“Where am I supposed to go?” she said. “I wish there was something else.”

Continue reading the main story

Silicon Valley Warms to Trump After a Chilly Start

Yet quietly, the tech industry has warmed to the White House, especially as companies including Alphabet, Apple and Intel have benefited from the Trump administration’s policies.

Those include lowering corporate taxes, encouraging development of new wireless technology like 5G and, so far, ignoring calls to break up the tech giants. Mr. Trump’s tougher stance on China may also help ward off industry rivals, with the president squashing a hostile bid to acquire the chip maker Qualcomm this month. And Mr. Trump let die an Obama-era rule that required many tech start-ups to give some workers more overtime pay.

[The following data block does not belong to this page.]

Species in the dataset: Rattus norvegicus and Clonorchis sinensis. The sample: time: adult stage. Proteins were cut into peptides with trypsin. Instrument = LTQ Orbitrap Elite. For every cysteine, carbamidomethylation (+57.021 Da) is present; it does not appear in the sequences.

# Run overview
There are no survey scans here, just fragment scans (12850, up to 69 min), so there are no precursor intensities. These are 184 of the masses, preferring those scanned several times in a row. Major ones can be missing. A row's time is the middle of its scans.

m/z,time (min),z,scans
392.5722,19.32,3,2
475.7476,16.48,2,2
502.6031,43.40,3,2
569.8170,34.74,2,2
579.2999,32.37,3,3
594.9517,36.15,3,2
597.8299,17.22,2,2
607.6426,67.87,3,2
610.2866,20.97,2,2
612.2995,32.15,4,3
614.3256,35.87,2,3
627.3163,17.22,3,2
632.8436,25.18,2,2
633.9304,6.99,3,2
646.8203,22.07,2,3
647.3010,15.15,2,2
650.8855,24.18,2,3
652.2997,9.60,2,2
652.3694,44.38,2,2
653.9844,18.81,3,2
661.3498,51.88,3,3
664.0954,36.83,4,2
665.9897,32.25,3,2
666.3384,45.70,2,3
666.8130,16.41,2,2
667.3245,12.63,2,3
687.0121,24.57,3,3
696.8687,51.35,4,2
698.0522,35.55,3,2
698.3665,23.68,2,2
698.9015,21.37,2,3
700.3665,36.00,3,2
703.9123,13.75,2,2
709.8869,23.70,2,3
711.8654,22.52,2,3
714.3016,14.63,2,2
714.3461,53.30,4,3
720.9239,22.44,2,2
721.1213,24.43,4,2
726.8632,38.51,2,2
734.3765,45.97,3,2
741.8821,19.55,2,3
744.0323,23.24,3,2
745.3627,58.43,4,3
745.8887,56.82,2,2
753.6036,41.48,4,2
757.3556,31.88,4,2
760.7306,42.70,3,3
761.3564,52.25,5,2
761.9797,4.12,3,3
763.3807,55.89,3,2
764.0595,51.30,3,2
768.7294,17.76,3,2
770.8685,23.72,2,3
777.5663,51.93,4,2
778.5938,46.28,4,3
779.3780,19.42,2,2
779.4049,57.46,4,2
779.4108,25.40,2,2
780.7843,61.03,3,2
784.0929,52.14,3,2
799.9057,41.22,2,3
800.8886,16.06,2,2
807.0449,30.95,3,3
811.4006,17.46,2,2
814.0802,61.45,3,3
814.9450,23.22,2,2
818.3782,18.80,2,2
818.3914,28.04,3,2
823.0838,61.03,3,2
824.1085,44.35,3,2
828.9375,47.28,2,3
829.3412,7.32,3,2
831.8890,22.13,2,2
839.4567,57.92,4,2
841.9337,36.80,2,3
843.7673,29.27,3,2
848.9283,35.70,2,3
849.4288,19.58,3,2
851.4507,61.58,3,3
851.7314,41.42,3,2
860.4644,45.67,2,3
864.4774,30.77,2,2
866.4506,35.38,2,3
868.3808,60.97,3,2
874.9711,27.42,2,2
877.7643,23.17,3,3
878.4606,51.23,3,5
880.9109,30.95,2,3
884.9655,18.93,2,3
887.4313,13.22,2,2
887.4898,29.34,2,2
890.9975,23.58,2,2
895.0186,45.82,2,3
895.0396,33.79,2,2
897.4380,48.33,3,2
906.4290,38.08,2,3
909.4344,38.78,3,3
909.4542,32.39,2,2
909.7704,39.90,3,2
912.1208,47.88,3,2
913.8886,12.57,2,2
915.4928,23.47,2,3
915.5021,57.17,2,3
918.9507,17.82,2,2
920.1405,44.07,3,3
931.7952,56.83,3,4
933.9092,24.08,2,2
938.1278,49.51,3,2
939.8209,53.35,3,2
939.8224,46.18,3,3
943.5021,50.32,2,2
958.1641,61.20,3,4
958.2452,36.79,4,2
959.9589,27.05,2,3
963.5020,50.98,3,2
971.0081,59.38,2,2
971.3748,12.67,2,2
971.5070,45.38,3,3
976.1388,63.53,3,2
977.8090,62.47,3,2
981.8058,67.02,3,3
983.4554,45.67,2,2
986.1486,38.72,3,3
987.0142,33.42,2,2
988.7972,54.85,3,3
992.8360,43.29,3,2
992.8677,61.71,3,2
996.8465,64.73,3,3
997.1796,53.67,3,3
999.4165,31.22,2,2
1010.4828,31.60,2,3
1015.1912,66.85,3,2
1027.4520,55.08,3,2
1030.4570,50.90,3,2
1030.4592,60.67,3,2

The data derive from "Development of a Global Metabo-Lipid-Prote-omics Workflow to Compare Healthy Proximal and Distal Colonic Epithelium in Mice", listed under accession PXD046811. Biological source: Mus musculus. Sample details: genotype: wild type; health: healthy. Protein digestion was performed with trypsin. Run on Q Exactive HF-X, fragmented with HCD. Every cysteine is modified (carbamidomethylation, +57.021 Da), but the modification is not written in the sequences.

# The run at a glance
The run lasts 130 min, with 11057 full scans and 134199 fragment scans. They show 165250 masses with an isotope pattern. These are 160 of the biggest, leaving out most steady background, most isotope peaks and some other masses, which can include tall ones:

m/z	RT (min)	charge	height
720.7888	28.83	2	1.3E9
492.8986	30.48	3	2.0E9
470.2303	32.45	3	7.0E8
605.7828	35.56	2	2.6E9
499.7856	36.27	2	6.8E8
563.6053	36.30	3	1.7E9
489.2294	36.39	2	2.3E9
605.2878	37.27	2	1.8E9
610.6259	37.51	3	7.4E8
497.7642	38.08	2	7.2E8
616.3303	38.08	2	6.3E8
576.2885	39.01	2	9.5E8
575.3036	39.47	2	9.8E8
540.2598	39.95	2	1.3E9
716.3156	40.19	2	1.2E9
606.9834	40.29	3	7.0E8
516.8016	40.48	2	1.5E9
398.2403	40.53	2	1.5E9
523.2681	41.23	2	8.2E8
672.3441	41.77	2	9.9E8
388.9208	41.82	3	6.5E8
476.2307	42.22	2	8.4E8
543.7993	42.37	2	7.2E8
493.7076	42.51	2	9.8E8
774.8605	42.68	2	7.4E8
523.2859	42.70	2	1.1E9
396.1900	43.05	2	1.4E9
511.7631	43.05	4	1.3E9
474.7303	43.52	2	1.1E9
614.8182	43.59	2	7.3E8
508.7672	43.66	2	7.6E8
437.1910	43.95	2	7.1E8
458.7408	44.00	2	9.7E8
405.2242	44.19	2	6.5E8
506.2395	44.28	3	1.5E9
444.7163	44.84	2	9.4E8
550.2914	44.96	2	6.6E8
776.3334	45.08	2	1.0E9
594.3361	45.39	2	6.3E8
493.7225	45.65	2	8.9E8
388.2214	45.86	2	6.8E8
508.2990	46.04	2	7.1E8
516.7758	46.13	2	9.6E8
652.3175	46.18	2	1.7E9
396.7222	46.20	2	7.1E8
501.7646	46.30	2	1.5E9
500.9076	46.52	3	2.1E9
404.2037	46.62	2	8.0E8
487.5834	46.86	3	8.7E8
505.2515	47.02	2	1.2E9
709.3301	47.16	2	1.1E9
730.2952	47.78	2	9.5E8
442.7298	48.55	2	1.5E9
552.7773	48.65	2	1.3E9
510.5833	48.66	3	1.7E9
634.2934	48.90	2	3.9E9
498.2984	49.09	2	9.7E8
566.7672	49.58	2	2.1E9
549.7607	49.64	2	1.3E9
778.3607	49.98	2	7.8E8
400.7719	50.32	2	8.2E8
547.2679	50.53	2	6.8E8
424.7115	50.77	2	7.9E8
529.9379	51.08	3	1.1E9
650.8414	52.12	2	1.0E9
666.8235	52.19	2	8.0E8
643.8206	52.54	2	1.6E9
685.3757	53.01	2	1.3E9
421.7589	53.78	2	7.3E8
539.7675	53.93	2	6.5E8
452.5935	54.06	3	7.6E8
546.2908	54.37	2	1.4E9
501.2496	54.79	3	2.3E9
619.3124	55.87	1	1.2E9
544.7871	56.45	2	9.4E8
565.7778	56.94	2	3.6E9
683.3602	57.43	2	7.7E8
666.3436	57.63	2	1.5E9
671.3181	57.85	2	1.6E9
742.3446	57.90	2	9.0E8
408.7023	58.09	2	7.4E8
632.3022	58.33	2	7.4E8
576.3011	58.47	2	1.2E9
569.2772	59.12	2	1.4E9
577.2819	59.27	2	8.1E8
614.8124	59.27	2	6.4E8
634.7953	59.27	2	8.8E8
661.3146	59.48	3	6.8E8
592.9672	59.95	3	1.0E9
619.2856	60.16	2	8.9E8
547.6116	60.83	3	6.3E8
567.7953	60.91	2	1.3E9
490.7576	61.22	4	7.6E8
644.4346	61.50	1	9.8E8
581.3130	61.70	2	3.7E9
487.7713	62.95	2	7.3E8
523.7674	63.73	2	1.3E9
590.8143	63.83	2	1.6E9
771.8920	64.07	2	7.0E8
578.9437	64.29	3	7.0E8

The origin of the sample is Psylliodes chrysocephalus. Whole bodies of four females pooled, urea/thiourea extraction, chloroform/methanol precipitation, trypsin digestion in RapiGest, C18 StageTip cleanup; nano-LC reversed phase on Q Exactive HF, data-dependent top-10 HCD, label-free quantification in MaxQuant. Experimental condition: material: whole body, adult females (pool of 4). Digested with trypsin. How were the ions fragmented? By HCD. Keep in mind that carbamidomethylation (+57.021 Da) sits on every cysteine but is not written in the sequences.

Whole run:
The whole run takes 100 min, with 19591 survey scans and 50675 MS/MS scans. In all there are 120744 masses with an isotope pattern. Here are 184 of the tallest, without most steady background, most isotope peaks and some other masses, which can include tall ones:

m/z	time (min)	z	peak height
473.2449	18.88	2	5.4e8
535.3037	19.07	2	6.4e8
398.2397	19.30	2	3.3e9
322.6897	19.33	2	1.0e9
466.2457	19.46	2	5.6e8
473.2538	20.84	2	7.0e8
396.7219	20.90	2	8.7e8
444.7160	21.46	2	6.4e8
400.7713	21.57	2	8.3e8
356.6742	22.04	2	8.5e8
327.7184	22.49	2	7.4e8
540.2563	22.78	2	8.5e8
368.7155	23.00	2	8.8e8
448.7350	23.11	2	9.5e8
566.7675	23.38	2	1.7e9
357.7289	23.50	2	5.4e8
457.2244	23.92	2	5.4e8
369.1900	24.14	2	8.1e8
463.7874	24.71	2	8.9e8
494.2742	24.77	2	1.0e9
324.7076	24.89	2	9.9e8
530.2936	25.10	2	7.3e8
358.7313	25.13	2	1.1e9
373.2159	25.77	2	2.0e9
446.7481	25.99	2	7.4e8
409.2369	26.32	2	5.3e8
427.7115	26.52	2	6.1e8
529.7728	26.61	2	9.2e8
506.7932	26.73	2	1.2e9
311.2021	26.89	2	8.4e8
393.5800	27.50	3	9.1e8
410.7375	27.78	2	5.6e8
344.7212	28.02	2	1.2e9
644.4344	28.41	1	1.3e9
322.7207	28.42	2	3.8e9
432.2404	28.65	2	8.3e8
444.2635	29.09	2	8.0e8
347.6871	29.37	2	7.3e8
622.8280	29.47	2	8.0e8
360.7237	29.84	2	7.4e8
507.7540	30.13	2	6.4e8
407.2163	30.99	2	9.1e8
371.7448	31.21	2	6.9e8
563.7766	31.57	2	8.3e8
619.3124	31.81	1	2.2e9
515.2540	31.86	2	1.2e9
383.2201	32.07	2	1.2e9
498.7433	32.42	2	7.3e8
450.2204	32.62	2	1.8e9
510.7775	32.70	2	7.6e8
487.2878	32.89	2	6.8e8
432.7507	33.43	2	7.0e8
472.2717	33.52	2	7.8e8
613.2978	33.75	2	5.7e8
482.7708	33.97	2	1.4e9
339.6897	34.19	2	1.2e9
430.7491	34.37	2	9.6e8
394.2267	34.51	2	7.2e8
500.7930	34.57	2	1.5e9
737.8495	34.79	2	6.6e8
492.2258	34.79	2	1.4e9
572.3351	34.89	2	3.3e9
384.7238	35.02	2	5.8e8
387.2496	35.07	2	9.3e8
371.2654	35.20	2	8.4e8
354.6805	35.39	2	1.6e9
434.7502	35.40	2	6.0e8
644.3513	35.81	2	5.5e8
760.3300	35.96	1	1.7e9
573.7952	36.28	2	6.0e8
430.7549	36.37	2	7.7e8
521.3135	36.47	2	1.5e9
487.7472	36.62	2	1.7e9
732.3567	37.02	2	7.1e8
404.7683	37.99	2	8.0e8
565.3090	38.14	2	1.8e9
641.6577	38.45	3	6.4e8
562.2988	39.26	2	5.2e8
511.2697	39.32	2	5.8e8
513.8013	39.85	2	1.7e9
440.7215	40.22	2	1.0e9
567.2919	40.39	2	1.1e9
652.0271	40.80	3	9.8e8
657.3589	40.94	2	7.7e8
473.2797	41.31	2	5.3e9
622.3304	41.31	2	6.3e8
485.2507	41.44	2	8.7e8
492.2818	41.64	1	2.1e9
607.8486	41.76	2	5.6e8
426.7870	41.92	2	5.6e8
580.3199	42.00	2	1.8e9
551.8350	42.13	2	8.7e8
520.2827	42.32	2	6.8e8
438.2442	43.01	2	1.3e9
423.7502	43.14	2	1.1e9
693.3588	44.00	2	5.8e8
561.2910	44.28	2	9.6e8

Mr. Trump “has been great for business and really, really good for tech,” said Gary Shapiro, who leads the Consumer Technology Association, the largest American tech trade group, with more than 2,200 members including Apple, Google, Amazon and Facebook.

Mr. Shapiro said that he had voted for Hillary Clinton, Mr. Trump’s opponent, in 2016, but that he and many tech executives had come around on Mr. Trump. While they disagree with him on immigration and the environment, they have found areas where their interests align, like deregulation and investment in internet infrastructure.


Mr. Trump has praised Apple for saying it would build new plants in the United States. But the company, whose new Silicon Valley headquarters are shown here, has no such plans.

Jim Wilson/The New York Times